Positional dominance is one of the most fundamental characteristics of not just Brazilian Jiu-Jitsu but in any grappling martial art. Regardless of style and approach, you must use your body in such a way that you can control an opponent’s movements and escapes. Today we’ll talk about a powerful yet underrated technique, the kesa gatame or scarfhold pin.
What Is The Kesa Gatame
The kesa gatame is a pinning technique that’s usually considered a variant of side control. It is where you trap the opponent’s upper body as you control an arm with your legs based out. Your torso lays flat towards the opponent’s midsection or chest.
There are many types of kesa gatame pins. Two of the most common ones are the standard kesa gatame (where you loop your arm around the opponent’s head) and the kuzure kesa gatame (you underhook the far side instead of grabbing the head).
Benefits Of Using The Kesa Gatame
The main benefit of the kesa gatame pin is its pinning ability. Once you secure your grips, escaping the position becomes extremely difficult, so much so that even smaller grapplers can use it to control much bigger training partners. It is also an excellent transition once you pull off a takedown or throw. If you watch judo or sambo matches, the one who completed the throw will likely move to kesa gatame to hold the opponent down on the mat.
Another key trait of the scarfhold or kesa gatame is it serves as a good follow-up position to the standard side control pin. Let’s say the pinned opponent starts to shrimp out from the bottom position; you can transition to kesa gatame to flatten them out and reestablish the pin.
Note that while kesa gatame and side control are similar, both have their own strengths and weaknesses. Side control is structurally more stable because your body faces straight down the opponent’s chest. On the other hand, kesa gatame is the more suffocating pin, as most of your weight is directed towards the opponent’s upper body. Both are robust techniques, and it is recommended that you use both.
Attacks From Kesa Gatame
In this video, BJJ black belt Eli Knight shares his submission system from kesa gatame. Attacks from kesa gatame are mainly focused on armlocks. Since the scarfed arm is placed just in front of you, it will be our prime target for submissions. Of course, variations of chokes/cranks are available here, but they are fewer and far less practical.
The armlocks you apply will greatly depend on the positioning of the scarfed arm. If the arm is near your torso, you can attack the straight armlock by pinning the arm down, using your leg as a counterpoint to hyperextend the arm.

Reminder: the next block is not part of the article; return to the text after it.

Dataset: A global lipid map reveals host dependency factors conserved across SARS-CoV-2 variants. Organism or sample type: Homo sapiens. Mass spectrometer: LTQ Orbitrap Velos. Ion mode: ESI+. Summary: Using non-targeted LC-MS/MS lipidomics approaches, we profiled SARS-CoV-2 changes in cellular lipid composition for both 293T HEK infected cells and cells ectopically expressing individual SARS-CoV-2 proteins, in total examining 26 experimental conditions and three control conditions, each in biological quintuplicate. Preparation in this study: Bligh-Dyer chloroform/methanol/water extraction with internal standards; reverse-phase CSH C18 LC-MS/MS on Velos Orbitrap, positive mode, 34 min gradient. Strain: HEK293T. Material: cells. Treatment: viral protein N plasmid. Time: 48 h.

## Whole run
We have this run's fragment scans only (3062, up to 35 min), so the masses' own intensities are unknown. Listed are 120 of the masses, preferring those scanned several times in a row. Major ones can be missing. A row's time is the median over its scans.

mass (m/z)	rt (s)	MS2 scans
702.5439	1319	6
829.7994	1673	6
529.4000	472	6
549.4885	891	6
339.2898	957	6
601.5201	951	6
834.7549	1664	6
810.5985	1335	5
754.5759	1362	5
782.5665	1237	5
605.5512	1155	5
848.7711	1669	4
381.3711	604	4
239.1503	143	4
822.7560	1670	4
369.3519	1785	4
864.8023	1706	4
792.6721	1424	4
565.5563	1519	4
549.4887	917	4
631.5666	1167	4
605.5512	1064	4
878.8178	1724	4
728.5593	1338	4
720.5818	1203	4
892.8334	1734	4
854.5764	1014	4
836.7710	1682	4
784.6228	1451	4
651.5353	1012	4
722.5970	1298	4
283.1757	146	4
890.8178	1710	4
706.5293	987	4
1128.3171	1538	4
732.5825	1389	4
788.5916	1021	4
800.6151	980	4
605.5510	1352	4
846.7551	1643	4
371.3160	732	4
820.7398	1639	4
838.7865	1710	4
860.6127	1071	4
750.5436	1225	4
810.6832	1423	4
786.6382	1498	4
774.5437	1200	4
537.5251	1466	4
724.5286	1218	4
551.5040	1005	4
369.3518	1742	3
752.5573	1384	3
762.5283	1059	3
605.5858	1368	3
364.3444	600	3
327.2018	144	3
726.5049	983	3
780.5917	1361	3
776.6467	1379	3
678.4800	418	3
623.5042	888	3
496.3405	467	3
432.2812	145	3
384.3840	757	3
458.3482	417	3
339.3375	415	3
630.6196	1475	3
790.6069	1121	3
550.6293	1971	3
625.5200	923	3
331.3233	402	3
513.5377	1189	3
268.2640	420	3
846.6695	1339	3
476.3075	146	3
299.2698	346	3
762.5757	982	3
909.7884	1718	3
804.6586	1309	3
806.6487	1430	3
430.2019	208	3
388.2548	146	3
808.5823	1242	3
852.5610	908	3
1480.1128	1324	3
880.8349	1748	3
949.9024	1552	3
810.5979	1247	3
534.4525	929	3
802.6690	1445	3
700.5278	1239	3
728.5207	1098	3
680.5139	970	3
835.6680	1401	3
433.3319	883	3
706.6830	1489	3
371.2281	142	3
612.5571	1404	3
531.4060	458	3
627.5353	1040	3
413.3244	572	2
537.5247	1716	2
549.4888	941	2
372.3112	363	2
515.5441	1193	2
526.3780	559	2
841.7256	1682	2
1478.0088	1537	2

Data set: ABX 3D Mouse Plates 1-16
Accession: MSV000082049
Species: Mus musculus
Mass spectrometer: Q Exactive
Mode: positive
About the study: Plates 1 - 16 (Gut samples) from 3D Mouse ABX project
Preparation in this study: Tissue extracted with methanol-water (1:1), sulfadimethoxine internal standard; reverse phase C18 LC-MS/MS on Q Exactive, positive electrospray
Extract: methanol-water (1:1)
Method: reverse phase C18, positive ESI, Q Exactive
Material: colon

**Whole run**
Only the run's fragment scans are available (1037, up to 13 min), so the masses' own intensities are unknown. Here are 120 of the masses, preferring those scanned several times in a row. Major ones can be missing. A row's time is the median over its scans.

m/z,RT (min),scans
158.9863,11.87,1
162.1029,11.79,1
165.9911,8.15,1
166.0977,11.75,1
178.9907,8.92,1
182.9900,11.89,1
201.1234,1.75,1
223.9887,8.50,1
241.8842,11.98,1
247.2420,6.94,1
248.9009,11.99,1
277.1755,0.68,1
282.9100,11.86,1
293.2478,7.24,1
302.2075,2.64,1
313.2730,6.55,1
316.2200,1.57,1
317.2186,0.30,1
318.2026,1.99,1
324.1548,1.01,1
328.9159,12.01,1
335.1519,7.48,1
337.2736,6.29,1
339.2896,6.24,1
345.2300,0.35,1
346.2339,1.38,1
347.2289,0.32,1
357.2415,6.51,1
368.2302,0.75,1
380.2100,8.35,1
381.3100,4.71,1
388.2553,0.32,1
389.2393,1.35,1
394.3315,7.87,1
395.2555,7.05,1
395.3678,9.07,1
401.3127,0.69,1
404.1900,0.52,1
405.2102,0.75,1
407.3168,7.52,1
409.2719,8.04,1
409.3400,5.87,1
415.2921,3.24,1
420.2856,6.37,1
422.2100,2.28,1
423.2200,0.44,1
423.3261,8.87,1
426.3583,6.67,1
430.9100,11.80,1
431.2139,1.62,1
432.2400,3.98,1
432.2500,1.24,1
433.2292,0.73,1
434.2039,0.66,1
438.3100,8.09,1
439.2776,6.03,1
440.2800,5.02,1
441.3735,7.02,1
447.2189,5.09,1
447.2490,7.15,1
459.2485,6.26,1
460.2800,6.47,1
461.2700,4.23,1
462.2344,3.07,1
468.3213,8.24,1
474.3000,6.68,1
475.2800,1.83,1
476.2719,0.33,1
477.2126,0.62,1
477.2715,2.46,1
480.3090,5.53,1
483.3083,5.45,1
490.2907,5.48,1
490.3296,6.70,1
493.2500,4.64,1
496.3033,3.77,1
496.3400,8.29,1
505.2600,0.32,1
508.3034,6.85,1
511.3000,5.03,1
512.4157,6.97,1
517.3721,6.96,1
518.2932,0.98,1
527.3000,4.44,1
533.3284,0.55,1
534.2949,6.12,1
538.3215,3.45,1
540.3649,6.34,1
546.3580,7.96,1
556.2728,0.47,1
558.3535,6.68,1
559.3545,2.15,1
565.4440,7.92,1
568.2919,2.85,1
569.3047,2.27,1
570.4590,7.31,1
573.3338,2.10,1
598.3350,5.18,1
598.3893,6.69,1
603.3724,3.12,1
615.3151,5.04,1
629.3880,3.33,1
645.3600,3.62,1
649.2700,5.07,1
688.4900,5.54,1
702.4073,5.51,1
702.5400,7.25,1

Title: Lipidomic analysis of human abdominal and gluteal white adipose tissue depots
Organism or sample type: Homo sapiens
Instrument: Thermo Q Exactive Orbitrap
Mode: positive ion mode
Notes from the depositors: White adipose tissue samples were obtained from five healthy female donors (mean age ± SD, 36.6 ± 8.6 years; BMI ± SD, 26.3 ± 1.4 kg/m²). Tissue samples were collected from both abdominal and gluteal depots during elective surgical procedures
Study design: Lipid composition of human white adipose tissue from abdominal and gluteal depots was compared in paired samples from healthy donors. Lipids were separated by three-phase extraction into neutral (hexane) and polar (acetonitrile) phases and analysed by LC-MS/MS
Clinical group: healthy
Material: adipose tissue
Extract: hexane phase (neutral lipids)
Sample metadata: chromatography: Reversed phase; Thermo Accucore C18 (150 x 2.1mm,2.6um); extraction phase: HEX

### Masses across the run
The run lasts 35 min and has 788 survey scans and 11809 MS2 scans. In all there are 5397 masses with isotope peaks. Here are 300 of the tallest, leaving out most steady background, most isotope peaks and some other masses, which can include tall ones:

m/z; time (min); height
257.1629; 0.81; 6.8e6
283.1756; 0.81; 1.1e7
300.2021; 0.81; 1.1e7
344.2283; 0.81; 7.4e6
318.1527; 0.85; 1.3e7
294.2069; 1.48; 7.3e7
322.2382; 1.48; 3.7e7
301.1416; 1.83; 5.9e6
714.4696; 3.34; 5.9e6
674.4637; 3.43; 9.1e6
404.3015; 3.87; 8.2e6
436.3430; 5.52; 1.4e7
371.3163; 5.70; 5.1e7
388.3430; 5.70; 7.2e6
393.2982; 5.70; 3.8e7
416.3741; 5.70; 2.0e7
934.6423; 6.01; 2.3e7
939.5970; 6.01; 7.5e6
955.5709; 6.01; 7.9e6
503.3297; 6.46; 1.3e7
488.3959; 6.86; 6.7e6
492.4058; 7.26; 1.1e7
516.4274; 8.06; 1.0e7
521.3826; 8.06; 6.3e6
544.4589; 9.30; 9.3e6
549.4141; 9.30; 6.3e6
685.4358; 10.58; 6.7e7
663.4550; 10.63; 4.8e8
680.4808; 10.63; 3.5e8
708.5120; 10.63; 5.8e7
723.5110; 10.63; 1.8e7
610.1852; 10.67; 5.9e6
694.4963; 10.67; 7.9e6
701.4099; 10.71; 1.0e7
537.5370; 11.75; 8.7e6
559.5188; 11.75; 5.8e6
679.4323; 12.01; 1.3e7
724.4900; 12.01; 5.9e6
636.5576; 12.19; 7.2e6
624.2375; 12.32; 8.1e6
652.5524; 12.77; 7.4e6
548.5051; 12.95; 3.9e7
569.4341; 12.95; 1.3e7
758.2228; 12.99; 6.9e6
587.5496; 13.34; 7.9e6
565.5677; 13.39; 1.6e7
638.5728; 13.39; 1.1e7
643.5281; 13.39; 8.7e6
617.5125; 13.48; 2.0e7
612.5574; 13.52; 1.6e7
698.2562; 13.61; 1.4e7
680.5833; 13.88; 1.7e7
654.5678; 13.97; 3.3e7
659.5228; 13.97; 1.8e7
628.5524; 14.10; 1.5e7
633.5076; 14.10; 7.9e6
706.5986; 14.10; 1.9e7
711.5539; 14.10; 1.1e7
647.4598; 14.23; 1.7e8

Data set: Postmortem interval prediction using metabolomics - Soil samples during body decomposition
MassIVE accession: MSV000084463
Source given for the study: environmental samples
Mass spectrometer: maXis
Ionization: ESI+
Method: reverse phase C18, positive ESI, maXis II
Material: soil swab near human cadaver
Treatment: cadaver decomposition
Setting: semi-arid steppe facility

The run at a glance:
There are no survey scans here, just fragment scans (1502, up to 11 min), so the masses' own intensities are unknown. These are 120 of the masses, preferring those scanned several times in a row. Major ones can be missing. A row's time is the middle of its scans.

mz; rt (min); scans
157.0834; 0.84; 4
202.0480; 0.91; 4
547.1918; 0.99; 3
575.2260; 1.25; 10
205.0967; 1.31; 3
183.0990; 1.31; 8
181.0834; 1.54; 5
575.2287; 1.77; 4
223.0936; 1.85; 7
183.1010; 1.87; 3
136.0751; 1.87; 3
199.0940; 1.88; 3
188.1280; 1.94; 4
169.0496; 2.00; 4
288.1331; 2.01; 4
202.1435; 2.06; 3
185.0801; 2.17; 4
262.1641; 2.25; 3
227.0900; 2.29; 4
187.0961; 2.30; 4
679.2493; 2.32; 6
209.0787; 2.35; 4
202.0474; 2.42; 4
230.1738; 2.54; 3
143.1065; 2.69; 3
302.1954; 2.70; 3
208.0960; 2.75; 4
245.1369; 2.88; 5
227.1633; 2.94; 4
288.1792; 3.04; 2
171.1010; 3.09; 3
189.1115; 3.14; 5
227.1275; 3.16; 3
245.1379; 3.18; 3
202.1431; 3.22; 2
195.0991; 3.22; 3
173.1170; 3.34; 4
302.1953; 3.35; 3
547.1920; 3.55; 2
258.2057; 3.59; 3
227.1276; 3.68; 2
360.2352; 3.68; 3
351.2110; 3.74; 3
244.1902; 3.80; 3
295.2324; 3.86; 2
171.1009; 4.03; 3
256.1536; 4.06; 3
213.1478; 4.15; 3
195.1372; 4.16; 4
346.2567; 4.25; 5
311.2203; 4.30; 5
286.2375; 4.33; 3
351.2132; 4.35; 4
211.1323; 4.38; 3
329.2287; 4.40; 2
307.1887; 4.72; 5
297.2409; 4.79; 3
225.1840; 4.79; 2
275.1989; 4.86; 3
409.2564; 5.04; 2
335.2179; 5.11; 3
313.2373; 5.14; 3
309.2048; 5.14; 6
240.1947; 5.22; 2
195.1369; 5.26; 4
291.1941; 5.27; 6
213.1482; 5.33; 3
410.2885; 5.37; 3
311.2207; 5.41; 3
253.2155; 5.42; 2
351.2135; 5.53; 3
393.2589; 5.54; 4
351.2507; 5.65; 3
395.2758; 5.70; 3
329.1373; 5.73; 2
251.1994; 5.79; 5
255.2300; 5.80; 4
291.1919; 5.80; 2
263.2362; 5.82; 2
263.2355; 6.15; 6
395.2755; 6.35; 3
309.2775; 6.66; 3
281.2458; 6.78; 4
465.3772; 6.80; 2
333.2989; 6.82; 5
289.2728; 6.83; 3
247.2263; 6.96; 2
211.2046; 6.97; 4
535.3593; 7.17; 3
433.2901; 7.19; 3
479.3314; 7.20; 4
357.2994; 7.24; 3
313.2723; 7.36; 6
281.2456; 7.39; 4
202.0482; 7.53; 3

If the opponent tucks the arm near their body, you can attempt the Americana by placing your near leg on top of the bent arm while grabbing the head as you scoot your hips back. You can also apply chest compressions from here. The first variation is where you move your body upwards to pin the chest as you squeeze. The second variation is where you grab the opponent’s leg on the same side as you bring your legs near each other.
There are also several attacks you can do from kuzure kesa gatame. Aside from the techniques mentioned above, you can also perform submissions like the armbar by stepping over the opponent’s head. If the opponent decides to push your head away, you can catch the arm, force it to the mat and perform the Americana lock. If the opponent hugs your chest, you can step your leg near their head and attack their far arm using the arm crush.
Eli also demonstrates attacks from other variations of kesa gatame, like the pillow scarfhold and reverse scarfhold. Please feel free to study these techniques to round out your understanding of the positions.
Maintaining The Pin
The secret to a successful attacking sequence is knowing when to pin and when to attack. It is recommended that you first pin the opponent down so that you have enough time to use submissions. It is not a good idea to attempt submissions while the opponent is still mobile because you might compromise your position, giving them opportunities to escape. As a general rule, control them using pinning techniques and, from there, use the most appropriate moves to force a submission.
Remember that while the kesa gatame pin is effective regardless of rank, you can still get countered if you are not careful. Be mindful of your body position, and always be wary of backtakes and reversals from your opponent. It is a smart approach to flow from one pin to another so that you can reposition your body correctly without compromising your position.
Drill the position with mastery in mind. Start by drilling with little to no resistance and slowly add common counters once you become more experienced. The kesa gatame pin is applicable in both gi and no-gi, so you are definitely getting a lot of bang for your buck with this technique.
The submissions we highlighted in this blog are a showcase of what you can attempt from the position. If you are a beginner, you don’t have to master all the submissions we discussed. Pick 1 or 2 techniques from each variation and study their underlying principles. For starters, the leg Americana and pinned armbar are friendly starting techniques for white belts as they are easy to do and do not require many steps to pull off. Add more techniques to your repertoire as you improve.
The kesa gatame is an amazing position that you should explore. This is one of those techniques that will stay with you up until the black belt level and is a solid building block to a strong top game.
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